Deep-sea explorers scouring the world’s oceans for sunken Second World War ships are focusing on debris fields deep in the Pacific, in an area where one of the most decisive battles of the time took place.
Weeks of grid searches around the Northwestern Hawaiian Islands already have led the crew of the Petrel to one sunken warship, the Japanese aircraft carrier Kaga. This week, the crew is deploying equipment to investigate what could be another.
“When you see these wrecks on the bottom of the ocean, you kind of get a feel for what the real price is for war,” said Frank Thompson, a historian with the Naval History and Heritage Command in Washington, D.C., who is onboard the Petrel.
Until now, only one of the seven ships that went down in the June 1942 air and sea battle — five Japanese vessels and two American — had been located.
The expedition is an effort started by the late Paul Allen, the billionaire co-founder of Microsoft. For years, the crew has worked with the U.S. Navy and other officials to find and document sunken ships. The Petrel has found 31 vessels so far. This is the first time it has looked for warships from the Battle of Midway, which took place six months after Japan’s attack on Pearl Harbour.
The attack from the Japanese Imperial Navy was meant to be a surprise, a strike that would give Japan a strategic advantage in the Pacific. It was thwarted when U.S. analysts decoded Japanese messages and baited their enemy into revealing its plan.
As Japanese warplanes started bombing the military installation at Midway Atoll, a tiny group of islands about 2,090 km northwest of Honolulu, U.S. forces were already on their way to intercept Japan’s fleet. U.S. planes sank four of Japan’s aircraft carriers and a cruiser, and downed dozens of its fighter planes.
One of the American ships lost was the USS Yorktown, an aircraft carrier that was heavily damaged and being towed by the U.S. on the battle’s final day when it was hit by torpedoes. The other, the USS Hammann, went down trying to defend the Yorktown.
Retired Navy Capt. Jack Crawford, who recently turned 100, was among the Yorktown’s 2,270 survivors.
Japanese dive bombers left the Yorktown badly damaged, with black smoke gushing from its stacks, but the vessel was still upright.
Then the torpedoes hit, Crawford told by telephone from his home in Maryland.
“Bam! Bam! We get two torpedoes, and I know we’re in trouble. As soon as the deck edge began to go under, I knew . she wasn’t going to last,” said Capt. Crawford, whose later military career was with the naval nuclear propulsion program. He also served as deputy assistant secretary for nuclear energy in the Department of Energy.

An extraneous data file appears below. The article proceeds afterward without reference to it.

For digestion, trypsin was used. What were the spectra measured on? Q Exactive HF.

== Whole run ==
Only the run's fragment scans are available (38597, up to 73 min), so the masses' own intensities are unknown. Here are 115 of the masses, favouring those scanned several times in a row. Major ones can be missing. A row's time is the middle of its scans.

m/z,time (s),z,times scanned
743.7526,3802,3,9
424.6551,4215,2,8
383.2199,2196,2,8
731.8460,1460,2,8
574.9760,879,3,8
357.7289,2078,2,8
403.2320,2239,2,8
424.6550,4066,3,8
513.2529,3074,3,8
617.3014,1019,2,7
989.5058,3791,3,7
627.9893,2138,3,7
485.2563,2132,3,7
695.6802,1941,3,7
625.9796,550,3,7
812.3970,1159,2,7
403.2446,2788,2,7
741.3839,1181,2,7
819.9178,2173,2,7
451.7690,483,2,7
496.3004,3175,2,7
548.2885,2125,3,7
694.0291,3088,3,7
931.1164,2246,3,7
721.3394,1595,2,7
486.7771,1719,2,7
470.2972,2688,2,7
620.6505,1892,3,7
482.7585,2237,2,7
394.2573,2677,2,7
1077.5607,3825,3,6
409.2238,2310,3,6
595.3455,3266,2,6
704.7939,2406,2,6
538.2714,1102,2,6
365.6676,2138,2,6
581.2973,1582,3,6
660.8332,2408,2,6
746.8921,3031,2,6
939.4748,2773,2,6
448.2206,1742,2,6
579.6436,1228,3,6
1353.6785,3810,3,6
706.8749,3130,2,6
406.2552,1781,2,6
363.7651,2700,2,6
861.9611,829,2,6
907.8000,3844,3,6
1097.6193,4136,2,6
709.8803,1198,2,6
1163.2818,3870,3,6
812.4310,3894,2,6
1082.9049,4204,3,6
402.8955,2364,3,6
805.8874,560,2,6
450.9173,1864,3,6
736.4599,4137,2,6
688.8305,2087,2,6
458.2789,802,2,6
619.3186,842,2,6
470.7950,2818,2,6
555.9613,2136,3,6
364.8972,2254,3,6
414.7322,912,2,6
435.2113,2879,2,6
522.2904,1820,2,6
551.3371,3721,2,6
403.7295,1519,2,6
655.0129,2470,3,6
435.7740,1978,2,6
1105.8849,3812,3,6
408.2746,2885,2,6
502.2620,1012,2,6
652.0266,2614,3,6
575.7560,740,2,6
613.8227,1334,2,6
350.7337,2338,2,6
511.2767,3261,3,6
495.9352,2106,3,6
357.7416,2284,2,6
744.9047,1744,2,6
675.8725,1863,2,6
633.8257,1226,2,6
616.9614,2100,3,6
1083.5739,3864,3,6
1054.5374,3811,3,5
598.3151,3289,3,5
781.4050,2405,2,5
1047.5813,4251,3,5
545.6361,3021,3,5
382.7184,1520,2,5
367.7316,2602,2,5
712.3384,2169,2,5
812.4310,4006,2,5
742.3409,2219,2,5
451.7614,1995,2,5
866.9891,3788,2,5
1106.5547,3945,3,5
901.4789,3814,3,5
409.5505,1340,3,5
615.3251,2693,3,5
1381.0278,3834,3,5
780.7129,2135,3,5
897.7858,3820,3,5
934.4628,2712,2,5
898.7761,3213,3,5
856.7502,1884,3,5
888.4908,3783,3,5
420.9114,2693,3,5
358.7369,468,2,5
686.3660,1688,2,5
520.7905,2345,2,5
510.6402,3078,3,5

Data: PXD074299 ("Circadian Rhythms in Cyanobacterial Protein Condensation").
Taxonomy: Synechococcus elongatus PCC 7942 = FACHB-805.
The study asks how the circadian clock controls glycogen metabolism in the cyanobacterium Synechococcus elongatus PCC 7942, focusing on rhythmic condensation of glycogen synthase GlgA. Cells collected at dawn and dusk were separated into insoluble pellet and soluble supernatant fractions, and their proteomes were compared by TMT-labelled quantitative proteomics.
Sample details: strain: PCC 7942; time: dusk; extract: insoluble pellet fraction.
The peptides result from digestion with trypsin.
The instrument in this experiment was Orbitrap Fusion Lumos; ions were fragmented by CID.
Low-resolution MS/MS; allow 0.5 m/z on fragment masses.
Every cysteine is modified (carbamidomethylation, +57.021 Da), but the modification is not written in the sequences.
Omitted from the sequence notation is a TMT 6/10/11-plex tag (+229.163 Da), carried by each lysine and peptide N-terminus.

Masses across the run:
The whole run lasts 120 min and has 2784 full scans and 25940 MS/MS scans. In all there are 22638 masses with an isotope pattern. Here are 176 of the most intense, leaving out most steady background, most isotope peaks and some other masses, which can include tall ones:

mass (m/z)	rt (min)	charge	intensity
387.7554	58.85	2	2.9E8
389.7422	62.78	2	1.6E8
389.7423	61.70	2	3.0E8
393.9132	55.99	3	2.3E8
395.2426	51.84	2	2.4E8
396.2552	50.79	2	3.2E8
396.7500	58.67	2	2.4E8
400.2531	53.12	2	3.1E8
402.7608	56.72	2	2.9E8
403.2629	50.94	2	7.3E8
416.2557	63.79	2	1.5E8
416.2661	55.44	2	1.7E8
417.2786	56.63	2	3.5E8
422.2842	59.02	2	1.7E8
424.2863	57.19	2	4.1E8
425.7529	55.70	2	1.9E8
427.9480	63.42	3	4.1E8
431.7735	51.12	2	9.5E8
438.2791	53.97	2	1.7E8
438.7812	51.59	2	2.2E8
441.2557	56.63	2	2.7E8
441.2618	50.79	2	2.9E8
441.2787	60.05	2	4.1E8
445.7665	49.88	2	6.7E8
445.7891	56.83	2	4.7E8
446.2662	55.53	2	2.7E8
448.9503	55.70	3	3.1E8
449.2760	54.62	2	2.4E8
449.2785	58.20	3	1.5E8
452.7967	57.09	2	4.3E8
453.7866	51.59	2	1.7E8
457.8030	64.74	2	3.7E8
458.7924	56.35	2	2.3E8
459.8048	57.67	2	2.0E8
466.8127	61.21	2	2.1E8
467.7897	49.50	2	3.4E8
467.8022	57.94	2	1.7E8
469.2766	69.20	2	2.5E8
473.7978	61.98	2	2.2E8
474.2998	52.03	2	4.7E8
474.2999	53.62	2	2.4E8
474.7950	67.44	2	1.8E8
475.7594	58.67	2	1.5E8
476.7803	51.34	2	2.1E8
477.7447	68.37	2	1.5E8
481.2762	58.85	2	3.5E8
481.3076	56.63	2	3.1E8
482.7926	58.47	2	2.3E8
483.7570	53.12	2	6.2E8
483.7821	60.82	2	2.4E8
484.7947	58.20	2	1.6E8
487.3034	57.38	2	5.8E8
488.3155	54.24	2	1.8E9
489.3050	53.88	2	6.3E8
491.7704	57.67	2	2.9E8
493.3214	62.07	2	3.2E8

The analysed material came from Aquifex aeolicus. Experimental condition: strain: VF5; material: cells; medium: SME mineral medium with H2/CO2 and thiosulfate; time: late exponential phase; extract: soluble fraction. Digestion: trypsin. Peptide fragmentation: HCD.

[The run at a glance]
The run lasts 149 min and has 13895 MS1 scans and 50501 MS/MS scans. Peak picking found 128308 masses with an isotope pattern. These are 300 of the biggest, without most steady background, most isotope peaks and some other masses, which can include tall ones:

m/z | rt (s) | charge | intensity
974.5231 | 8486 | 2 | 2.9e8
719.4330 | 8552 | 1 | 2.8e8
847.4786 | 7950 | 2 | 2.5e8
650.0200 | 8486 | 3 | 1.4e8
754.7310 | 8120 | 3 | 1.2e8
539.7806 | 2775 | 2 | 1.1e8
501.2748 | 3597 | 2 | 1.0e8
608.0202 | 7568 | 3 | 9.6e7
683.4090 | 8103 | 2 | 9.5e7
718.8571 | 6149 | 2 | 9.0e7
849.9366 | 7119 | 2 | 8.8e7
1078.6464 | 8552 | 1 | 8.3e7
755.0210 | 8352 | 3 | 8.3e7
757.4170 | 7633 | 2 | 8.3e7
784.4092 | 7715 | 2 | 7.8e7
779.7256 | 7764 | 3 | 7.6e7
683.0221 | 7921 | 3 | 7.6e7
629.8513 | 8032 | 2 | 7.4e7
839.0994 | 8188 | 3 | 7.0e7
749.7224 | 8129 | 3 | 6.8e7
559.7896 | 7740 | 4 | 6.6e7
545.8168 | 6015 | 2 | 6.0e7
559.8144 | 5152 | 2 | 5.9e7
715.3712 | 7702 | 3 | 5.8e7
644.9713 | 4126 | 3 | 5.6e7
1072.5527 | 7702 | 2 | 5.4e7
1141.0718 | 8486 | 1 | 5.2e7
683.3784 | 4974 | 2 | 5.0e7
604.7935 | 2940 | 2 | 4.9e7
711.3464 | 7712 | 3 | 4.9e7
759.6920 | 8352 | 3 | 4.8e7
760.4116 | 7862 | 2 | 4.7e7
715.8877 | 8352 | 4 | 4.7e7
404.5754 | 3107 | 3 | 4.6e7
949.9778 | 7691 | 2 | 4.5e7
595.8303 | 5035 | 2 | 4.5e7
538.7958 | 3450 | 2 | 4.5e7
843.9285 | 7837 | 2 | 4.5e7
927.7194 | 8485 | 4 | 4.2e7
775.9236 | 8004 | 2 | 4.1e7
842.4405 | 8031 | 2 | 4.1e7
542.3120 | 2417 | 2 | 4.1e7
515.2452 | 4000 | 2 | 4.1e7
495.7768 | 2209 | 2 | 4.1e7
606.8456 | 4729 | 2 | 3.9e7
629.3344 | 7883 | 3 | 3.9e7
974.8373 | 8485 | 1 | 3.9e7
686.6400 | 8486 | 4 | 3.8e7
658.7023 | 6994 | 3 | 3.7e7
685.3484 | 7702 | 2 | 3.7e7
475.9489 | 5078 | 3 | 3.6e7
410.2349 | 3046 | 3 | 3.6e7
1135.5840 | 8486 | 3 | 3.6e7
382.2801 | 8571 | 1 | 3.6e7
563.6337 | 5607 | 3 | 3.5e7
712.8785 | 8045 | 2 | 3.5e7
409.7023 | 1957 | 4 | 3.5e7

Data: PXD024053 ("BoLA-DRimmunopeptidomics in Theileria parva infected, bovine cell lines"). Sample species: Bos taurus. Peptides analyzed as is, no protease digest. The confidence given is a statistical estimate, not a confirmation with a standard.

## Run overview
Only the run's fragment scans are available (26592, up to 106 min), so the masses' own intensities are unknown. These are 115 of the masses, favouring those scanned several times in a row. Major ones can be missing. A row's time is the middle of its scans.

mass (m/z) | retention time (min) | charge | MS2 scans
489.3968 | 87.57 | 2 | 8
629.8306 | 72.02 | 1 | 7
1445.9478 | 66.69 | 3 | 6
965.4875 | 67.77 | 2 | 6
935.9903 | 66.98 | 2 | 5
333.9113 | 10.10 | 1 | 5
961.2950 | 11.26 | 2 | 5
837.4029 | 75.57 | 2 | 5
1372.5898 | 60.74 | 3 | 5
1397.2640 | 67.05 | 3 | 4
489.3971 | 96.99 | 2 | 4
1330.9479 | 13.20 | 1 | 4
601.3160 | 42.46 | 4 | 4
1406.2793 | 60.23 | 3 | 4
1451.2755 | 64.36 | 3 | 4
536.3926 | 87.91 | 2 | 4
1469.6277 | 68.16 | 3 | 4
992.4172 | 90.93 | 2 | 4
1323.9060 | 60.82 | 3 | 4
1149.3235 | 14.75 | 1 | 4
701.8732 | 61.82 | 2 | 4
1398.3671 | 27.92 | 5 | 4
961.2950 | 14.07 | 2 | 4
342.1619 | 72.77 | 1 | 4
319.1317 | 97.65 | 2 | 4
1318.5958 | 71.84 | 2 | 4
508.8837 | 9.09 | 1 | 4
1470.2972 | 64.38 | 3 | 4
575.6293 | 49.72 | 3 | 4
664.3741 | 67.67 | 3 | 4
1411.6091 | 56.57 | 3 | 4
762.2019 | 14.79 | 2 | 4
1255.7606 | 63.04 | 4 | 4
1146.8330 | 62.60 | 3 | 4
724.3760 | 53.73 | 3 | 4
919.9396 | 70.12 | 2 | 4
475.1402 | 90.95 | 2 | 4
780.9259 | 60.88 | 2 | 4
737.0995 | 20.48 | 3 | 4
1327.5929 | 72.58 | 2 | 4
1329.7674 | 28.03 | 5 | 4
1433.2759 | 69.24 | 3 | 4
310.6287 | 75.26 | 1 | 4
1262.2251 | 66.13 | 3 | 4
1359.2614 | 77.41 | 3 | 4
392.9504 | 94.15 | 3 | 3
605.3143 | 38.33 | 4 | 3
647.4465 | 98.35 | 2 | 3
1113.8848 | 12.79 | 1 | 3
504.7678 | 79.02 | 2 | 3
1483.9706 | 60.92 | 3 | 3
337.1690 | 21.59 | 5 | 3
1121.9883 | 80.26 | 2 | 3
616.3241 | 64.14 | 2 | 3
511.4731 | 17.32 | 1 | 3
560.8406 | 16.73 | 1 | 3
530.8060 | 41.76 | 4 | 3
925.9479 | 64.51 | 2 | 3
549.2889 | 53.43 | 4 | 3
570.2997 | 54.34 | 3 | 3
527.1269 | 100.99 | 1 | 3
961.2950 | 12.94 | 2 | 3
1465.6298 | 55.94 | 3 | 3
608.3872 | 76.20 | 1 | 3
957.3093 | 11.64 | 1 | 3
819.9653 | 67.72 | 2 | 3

The Yorktown sank slowly, and a destroyer was able to pick up Crawford and many others.
In May 1998, almost 56 years later, an expedition led by the National Geographic Society in conjunction with the U.S. Navy found the Yorktown 5 km below the surface.
Capt. Crawford doesn’t see much value in these missions to find lost ships, unless they can get some useful information on how the Japanese ships went down. But he wouldn’t mind if someone was able to retrieve his strongbox and the brand-new sword he left in it when he and others abandoned ship 77 years ago.
A piece of the Japanese aircraft carrier was discovered in 1999, but its main wreckage was still missing until last week.
After receiving some promising sonar readings, the Petrel used underwater robots to investigate and get video. It compared the footage with historical records and confirmed this week it had found the Kaga.
“On the occasion of the discovery of the Kaga, we send our thoughts and prayers to our trusted and valued friends in Japan,” said Rear Adm. Brian P. Fort, commander of U.S. Naval Forces in Japan. “The terrible price of war in the Pacific was felt by all our navies. From that painful lesson, we have become the closest of allies and friends committed to maintaining a free and open Indo-Pacific.”
The other three Japanese aircraft carriers the Akagi, Soryu and Hiryu and the Japanese cruiser Mikuma are still unaccounted for.
The Petrel crew hopes to find and survey all the wreckage from the battle, an effort that could add new details about Midway to history books.
Earlier this year, they discovered the USS Hornet, an aircraft carrier that helped win the Battle of Midway but sank in the Battle of Santa Cruz near the Solomon Islands less than five months later. More than 100 crew members died.
The Petrel also discovered the USS Indianapolis, the U.S. Navy’s single deadliest loss at sea.
Rob Kraft, director of subsea operations on the Petrel, says Allen gave him and his crew a mission to preserve history, educate people about the past and honor those who fought on these great ships. Allen died last year.
“This originally started with his desire to honor his father’s service to our country,” Kraft said. “It really extends beyond that at this time. We’re honoring today’s service members, it’s about education and, you know, bringing history back to life for future generations.”